Despite winning the Reviewer of the Year Award, Professor Carl Mungan, of the US Naval Academy, USA, considers himself to be an ordinary faculty member doing his job. He reviews for EJP as a service to the greater community of physics educators and to improve the final articles published by the journal.
Professor Mungan stands out, however, because he is not afraid to be honest in his approach to manuscripts. His advice to first-time reviewers is to make bold suggestions, to be specific and to provide examples of how the research could be presented, rather than simply pointing out errors, inaccuracies or ambiguous wording. He believes reviewers should do their best to quickly reply to authors, who are eagerly awaiting a response.
When reviewing, Professor Mungan looks for papers that have a cogent storyline, would be of reasonable, general interest to physics educators, and are technically correct. An article that particularly fascinated him was: ‘The young centre of the Earth’ (Uggerhøj et al 2016 Eur. J. Phys. 37 035602), having been struck by the idea that the centre of the earth is a few years younger than the surface of the earth due to gravitational time dilation.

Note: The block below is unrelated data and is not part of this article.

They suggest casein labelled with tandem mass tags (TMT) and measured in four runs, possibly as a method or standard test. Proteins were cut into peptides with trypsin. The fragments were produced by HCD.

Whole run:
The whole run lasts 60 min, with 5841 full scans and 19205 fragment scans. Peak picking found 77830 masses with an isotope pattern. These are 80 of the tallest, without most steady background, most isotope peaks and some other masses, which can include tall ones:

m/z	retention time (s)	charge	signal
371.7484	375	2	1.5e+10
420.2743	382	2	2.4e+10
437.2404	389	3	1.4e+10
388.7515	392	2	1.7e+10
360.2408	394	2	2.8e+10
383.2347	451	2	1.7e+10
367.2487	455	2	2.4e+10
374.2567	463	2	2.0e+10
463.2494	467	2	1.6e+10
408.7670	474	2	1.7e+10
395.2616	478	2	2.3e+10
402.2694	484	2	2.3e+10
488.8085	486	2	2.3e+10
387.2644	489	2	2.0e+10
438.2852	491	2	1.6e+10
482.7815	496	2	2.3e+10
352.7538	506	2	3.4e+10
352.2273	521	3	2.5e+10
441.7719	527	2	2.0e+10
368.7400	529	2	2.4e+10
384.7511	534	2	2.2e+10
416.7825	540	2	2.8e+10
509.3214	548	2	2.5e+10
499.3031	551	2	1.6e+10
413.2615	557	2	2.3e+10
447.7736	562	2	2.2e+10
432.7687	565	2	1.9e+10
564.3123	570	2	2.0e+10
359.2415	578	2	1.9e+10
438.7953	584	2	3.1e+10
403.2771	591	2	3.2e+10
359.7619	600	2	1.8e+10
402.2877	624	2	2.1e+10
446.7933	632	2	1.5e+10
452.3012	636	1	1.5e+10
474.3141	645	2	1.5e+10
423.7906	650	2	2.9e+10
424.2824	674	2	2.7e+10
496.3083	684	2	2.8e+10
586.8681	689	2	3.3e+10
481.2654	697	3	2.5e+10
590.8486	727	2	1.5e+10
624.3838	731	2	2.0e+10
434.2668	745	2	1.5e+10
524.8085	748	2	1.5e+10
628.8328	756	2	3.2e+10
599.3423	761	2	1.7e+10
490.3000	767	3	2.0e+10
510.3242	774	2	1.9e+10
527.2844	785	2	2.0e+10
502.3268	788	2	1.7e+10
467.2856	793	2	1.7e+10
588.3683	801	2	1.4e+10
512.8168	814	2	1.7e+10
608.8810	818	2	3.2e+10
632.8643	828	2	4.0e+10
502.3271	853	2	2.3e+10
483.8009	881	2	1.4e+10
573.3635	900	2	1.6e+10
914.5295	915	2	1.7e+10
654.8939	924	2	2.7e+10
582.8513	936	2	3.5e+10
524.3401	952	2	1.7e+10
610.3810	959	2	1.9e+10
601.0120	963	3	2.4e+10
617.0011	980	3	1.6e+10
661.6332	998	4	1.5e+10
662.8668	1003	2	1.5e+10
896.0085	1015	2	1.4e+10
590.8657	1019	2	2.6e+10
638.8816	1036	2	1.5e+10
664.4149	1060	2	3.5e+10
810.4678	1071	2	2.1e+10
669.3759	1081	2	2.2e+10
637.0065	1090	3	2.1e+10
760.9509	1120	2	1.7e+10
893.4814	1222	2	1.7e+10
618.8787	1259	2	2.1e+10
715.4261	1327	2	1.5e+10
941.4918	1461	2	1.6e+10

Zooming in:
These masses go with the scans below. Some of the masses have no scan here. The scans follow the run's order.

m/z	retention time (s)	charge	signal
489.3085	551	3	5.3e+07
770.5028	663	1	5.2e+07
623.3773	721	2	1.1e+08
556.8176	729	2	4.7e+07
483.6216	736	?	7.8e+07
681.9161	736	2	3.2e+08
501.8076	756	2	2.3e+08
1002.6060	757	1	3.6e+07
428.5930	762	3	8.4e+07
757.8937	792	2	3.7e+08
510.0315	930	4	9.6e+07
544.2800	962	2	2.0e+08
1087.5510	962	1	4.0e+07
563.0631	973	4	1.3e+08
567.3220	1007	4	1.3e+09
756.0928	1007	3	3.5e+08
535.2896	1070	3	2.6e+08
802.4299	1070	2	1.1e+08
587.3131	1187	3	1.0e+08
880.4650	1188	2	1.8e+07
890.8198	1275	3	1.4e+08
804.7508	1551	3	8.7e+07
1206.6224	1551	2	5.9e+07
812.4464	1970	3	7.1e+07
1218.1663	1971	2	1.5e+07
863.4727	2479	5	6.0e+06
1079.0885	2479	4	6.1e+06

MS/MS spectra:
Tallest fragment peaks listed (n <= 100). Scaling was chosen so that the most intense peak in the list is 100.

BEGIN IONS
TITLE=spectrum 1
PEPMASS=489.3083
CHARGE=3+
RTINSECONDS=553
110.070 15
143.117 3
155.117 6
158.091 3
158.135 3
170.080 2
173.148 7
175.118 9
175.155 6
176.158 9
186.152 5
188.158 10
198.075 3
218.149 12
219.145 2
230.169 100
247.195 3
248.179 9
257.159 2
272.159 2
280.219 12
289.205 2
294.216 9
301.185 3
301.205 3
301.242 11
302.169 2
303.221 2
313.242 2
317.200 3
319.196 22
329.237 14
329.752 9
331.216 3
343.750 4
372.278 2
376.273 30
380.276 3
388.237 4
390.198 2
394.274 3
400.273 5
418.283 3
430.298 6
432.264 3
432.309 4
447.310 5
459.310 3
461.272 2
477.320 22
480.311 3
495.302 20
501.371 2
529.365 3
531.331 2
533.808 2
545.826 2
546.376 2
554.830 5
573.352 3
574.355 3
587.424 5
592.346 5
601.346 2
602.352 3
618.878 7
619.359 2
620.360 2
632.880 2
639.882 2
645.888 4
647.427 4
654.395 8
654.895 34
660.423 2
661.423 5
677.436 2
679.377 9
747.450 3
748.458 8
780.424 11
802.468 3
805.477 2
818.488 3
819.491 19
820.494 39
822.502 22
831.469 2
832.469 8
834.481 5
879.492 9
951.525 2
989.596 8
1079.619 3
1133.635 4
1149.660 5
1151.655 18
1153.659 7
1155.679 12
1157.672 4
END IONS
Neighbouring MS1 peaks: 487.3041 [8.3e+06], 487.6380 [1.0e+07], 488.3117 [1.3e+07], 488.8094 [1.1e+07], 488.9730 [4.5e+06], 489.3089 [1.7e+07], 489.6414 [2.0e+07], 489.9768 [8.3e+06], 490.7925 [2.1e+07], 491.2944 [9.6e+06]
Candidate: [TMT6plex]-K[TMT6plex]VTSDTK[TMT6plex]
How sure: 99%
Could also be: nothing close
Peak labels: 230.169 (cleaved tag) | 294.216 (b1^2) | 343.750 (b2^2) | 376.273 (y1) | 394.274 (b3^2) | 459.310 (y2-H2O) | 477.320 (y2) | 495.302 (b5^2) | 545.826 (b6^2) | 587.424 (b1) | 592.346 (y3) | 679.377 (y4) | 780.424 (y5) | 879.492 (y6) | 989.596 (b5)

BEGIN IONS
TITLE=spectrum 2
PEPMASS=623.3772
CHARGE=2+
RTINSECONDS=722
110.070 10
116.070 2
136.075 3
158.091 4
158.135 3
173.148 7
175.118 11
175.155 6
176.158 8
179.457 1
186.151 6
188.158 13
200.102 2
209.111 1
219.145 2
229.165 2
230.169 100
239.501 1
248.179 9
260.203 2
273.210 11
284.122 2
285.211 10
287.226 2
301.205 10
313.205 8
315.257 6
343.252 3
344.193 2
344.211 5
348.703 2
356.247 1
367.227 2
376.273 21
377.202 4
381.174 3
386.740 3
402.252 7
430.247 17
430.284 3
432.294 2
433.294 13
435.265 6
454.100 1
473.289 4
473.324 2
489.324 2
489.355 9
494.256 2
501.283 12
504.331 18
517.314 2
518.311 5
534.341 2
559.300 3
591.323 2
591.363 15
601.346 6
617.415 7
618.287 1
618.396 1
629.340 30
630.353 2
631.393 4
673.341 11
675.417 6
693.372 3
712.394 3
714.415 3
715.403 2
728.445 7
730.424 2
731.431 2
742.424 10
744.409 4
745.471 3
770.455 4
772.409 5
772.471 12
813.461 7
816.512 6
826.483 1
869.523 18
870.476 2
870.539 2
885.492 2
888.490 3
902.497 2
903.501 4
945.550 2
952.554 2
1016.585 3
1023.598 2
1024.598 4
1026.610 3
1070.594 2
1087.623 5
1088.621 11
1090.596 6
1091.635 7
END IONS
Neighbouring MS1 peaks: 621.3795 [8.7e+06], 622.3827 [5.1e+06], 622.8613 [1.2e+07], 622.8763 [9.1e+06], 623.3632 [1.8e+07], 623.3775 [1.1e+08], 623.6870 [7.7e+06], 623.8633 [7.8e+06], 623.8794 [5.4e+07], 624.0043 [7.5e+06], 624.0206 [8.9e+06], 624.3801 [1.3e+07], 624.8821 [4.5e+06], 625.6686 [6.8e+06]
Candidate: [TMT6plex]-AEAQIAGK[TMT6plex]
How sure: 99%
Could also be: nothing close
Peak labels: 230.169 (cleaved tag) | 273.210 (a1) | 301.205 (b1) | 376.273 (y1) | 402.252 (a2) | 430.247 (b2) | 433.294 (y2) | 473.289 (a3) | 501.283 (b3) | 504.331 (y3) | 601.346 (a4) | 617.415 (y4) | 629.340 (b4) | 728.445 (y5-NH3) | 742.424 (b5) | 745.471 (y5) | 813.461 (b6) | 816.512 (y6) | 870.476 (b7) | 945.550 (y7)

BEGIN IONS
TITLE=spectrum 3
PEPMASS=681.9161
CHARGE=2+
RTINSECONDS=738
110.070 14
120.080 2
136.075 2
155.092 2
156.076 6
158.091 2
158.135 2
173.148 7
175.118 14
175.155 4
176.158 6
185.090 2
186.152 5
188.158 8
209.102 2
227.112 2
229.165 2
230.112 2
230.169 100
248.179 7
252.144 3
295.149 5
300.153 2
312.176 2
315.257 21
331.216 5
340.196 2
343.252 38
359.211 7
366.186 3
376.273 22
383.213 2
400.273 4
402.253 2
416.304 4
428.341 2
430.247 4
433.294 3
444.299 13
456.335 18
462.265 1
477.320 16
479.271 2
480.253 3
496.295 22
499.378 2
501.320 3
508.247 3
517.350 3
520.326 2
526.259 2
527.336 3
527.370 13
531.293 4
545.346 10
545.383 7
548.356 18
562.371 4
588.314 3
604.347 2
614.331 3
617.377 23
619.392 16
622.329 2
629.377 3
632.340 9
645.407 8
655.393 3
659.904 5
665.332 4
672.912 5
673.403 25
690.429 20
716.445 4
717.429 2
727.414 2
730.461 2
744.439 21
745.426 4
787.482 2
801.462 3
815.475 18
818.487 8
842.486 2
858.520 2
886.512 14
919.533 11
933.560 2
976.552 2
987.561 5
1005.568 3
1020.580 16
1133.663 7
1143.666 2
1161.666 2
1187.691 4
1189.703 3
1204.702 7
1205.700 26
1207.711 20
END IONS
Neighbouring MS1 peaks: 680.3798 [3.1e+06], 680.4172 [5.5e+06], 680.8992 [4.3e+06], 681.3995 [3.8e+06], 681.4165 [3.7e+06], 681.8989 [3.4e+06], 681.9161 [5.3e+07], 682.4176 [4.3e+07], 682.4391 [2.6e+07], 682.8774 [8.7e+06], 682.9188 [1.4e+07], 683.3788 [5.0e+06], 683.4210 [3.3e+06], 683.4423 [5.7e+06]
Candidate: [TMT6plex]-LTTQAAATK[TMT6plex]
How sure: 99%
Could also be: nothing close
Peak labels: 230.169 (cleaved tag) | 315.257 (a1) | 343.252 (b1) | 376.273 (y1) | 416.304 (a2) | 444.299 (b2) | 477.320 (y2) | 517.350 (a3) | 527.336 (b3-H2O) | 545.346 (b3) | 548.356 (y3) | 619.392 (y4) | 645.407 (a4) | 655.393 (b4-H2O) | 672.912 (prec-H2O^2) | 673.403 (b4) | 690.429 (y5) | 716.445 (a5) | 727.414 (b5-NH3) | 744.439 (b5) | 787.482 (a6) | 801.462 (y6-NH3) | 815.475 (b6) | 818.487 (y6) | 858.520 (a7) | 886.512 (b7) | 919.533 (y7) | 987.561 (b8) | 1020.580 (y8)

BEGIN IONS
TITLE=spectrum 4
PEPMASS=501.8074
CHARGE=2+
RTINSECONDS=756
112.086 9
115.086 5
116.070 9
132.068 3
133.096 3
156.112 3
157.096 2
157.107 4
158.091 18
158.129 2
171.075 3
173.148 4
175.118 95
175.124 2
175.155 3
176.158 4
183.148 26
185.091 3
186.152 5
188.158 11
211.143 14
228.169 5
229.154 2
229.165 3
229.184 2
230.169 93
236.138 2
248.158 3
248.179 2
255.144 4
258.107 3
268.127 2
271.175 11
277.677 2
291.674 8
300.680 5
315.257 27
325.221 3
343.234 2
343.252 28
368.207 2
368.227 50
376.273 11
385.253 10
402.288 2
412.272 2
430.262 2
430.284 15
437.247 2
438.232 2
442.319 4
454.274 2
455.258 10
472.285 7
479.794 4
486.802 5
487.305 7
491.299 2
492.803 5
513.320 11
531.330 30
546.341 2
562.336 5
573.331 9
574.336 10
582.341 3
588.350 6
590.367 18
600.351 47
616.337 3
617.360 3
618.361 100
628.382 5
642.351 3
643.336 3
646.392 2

Professor Mungan is gratified when he is able to make suggestions to an article that has good ideas but is poorly written. One suggestion he would have for EJP’s peer review process would be to champion concise manuscripts, so that novel or interesting content doesn’t become lost in lengthy papers.